said such high amounts were not unusu
al for famous speakers.
“I would say from my three years of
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DTH KATE MELLNIK
Patience Whitehead, a freshman biology major, carefully skates
her way home to Ehringhaus Residence Hall on Friday morning.
Lanier said the new phase of restruc
turing would allow students who needed
extra advising the opportunity to get
more assistance. “It’s not increasing
advising; it’s giving more time for advis
ing,” he said. “There would be more
time for higher quality advising.”
Advisers slill want to see students, but
they do not want students who did not
need advising to feel forced to seek it, he
But, students are not released from
the obligation to see their advisers,
experience that for a speaker as well
known as Johnnie Cochran, it’s a rela
tively fair deal,” Schlitt said.
Issues of police brutality hit the map
last spring, Lee said, and inspired her to
invite Cochran, winner of a landmark
1982 police misconduct case, to speak
on injustice and affirmative action.
“He’s always been working on cases
of injustice, especially where race is con
cerned,” she said.
See COCHRAN, Page 4
Lanier said. The University will choose
which students receive PINs in the mail,
thus alternating which semesters stu
dents would have to seek advisers direct
The second part of the proposal to
revamp undergradaute advising aims to
shorten the registration schedule, which
currently allows one class to register per
Under the new system, seniors would
See REGISTRATION, Page 4
Business/ Advertising 962-1163
Chapel Hill, North Carolina
© 2000 DTH Publishing Corp.
All rights reserved.
The fate of Elian Gonzalez
was the focus of a protest
which drew local activists
to Miami on Saturday.
By Kevin Krasnow
Two local activists, including the
mayor of Carrboro, traveled to Miami
this weekend to speak out on an issue
that has divided a family and a nation.
Bartel joined in
Return to Cuba
See Page 4
demonstration Saturday against granti
ng 6-year-old Elian Gonzalez U.S. citi
zenship. The protest, sponsored by
Pastors for Peace, took place from 10
a.m. to 2 p.m. at the Immigration and
Naturalization Service’s offices in down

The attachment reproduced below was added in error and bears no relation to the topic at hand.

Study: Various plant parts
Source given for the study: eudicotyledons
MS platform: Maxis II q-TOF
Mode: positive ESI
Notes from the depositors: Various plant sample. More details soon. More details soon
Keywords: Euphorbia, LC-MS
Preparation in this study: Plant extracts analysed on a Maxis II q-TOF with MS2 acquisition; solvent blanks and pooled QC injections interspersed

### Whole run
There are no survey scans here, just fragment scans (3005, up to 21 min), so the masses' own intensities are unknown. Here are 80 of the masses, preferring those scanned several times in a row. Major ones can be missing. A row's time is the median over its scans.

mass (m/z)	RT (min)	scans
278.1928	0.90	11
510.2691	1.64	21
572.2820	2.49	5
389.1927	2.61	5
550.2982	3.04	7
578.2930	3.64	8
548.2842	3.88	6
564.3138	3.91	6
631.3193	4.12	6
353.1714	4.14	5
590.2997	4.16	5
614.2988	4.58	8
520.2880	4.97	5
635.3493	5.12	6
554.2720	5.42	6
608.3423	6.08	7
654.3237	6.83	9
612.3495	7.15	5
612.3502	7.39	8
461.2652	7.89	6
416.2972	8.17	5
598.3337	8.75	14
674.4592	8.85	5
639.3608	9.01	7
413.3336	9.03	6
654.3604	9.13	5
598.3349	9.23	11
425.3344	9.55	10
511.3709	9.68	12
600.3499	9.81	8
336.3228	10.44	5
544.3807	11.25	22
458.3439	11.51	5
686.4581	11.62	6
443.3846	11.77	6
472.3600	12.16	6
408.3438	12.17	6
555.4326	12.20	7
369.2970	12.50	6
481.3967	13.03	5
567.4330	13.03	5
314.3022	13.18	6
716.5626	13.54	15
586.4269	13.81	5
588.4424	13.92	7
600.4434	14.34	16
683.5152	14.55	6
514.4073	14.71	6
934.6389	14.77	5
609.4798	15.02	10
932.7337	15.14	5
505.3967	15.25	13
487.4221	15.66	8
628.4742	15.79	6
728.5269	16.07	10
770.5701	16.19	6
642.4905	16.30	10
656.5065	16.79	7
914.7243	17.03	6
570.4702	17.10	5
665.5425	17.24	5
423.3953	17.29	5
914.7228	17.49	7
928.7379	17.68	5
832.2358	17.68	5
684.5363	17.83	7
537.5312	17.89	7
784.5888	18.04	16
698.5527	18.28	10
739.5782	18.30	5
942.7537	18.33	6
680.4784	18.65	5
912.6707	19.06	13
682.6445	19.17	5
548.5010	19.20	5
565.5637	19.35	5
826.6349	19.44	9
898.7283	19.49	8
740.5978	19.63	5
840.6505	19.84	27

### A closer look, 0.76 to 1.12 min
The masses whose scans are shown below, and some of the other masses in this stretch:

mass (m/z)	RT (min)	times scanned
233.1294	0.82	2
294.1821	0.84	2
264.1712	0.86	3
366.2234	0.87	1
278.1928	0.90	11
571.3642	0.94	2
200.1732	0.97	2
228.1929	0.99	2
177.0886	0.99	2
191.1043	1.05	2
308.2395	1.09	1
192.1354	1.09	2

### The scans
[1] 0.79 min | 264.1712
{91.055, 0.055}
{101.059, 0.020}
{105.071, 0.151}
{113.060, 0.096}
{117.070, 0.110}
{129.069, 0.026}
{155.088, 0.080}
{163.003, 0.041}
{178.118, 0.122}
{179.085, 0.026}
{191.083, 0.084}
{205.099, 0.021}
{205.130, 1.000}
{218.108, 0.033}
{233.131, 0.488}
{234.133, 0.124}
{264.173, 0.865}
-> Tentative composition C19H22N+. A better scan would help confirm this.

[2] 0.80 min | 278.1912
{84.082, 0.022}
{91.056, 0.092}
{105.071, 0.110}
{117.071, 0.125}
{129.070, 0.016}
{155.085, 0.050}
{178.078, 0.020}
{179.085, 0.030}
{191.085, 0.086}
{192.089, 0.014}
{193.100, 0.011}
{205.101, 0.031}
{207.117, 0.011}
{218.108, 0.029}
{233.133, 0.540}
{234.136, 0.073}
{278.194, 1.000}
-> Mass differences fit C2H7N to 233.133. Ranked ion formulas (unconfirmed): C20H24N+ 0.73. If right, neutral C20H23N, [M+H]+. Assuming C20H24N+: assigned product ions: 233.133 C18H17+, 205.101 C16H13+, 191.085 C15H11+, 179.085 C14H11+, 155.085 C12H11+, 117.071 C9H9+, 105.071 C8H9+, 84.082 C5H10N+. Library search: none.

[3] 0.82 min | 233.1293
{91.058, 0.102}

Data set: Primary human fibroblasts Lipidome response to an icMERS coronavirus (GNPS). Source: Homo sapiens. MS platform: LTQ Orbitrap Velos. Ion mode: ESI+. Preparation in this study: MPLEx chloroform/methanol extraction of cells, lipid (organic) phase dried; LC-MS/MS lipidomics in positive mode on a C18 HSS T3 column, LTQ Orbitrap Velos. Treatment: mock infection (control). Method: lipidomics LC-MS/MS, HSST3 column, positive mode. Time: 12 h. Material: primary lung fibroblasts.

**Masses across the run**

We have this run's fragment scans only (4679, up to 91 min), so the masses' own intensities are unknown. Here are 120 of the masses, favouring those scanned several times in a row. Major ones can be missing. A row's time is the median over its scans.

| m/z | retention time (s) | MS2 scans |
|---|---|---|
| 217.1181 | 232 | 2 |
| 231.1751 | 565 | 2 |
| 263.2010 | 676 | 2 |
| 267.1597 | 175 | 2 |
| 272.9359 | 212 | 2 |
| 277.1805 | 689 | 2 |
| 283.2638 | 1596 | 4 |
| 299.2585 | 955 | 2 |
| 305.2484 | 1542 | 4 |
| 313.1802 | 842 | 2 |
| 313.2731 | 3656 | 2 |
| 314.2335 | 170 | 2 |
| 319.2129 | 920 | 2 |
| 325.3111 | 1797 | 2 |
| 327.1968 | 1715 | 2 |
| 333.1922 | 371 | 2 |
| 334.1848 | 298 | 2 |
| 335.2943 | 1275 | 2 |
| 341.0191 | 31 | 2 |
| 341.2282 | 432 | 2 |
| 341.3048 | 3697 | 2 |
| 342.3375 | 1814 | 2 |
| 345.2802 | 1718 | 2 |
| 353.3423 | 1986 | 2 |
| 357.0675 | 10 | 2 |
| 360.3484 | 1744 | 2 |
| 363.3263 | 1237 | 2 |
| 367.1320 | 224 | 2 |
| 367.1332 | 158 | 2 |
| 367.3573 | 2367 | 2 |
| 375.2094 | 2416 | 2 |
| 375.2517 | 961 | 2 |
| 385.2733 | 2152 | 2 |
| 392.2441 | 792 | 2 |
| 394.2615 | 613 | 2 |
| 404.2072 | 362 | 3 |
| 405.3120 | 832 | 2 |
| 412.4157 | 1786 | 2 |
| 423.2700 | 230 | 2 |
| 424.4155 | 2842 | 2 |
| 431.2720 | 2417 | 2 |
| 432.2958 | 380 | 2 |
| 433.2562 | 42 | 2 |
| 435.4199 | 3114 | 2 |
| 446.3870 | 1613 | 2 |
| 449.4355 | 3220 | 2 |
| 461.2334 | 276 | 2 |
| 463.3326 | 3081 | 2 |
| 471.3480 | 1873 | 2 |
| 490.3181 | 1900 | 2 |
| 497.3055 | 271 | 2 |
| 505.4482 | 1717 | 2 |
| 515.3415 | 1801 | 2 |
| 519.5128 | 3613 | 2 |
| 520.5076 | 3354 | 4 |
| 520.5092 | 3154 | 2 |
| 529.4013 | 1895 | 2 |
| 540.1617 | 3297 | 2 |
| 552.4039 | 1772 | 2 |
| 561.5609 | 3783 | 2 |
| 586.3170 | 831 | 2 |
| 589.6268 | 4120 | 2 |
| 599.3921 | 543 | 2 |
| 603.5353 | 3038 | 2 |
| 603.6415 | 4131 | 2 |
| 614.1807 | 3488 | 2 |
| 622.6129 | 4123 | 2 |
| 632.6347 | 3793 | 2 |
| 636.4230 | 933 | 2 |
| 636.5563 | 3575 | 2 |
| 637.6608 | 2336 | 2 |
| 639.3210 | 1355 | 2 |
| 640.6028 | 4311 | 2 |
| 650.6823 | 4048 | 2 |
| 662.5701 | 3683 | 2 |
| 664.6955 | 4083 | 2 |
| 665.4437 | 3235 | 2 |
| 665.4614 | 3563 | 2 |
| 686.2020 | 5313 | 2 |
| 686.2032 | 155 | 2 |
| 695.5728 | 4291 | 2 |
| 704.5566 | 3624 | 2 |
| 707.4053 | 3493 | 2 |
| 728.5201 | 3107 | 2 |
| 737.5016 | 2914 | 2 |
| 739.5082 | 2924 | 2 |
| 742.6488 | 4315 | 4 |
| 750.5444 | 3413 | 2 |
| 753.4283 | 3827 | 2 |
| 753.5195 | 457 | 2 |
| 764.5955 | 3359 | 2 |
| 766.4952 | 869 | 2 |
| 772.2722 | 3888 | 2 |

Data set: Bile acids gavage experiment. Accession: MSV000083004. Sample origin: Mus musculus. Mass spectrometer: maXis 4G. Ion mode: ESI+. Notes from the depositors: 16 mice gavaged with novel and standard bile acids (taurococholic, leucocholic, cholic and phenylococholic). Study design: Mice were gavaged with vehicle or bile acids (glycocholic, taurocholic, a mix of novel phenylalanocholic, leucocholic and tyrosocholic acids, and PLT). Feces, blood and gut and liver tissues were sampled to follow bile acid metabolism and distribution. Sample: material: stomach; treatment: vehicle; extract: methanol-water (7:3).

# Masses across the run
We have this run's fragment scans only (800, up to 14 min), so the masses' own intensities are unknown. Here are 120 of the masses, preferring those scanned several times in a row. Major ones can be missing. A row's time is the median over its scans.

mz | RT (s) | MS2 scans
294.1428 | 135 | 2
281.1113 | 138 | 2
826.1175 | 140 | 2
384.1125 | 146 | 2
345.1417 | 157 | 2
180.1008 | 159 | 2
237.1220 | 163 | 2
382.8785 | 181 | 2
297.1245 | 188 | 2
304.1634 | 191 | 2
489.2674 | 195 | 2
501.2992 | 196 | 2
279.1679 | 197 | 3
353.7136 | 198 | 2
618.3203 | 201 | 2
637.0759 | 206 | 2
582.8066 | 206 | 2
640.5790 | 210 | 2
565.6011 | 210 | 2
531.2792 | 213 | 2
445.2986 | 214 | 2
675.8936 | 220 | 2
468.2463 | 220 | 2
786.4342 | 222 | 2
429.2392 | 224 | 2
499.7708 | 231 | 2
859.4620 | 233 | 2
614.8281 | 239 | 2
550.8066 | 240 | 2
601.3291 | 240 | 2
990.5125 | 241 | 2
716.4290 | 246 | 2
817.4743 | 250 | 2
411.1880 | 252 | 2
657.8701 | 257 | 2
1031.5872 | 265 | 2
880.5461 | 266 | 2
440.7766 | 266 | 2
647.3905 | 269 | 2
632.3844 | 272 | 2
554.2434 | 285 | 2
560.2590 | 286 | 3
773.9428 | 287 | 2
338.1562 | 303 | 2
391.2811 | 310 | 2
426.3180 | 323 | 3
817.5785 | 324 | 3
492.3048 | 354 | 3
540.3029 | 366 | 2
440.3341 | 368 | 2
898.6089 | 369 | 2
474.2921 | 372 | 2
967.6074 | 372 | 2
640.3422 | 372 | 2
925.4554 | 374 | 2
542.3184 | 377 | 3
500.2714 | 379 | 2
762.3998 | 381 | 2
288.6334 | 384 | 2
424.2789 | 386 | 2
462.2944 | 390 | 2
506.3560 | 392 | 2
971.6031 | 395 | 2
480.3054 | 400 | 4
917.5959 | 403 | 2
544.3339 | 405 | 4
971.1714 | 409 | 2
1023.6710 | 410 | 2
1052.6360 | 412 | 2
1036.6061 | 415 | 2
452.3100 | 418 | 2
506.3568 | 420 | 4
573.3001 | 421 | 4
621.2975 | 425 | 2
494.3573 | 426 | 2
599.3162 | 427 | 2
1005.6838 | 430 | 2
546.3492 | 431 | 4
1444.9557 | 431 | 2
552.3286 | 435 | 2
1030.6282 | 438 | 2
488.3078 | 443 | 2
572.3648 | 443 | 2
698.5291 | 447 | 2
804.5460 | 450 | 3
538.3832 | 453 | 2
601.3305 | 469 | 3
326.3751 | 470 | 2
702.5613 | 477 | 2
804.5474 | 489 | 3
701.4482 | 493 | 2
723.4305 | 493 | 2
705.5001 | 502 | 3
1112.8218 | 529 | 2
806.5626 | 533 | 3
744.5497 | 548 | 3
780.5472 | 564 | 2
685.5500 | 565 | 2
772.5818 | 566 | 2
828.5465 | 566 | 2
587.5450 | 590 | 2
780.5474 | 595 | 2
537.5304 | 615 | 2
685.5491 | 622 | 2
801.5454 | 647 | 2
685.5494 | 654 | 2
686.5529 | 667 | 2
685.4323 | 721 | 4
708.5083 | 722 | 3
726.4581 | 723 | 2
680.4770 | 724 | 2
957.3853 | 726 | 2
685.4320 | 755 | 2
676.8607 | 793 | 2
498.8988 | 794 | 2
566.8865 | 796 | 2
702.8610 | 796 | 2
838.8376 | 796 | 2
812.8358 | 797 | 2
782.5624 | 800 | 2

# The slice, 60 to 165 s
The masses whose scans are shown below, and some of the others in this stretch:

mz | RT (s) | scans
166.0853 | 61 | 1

“The energy there was great,” Nelson
about 150 to 200
... and then lis
tened to speakers
a dozen interested
strated on behalf
of the Carolina
Interf a“i t h~
went to Miami
' of Elian Gonzalez
to his home in Cuba.
in Chapel Hill, an organization 400-
strong that aims to combat unnecessary
U.S. intervention in Central America.
The target of a national media circus,
Gonzalez was found clinging to an inner
tube off the Florida coast Nov. 25. Much
of his family, including his mother, per
ished while attempting to immigrate
See PROTEST, Page 4
Carolina, Speak Out!
A weekly DTH online poll
What was the most pivotal event
in 20th century black history?
to cast your vote.
Housing the Elderly
First Baptist Church has received
$3.8 million in federal funds from
the department of Housing and Urban
Development to build housing for the
elderly in Chapel Hill. See Page 3.
One More Chance
Due to the inclement weather, the
deadline for DTH staff applications has
been extended to 5 p.m. Tuesday. We
are seeking applicants for several desks.
Contact Editor Rob Nelson at 962-
4086 with questions.
Joanna Howell Fund
Applications are now available in the
DTH front office for the Joanna Howell
Fund, which honors a DTH staffer who
died in the 1996 Phi Gamma Delta fra
ternity house fire. The fund includes a
$250 grant for an in-depth story exam
ining an issue that affects the University.
Contact Managing Editor Cate Doty at
962-4103 with questions.
mtm Mid 40s.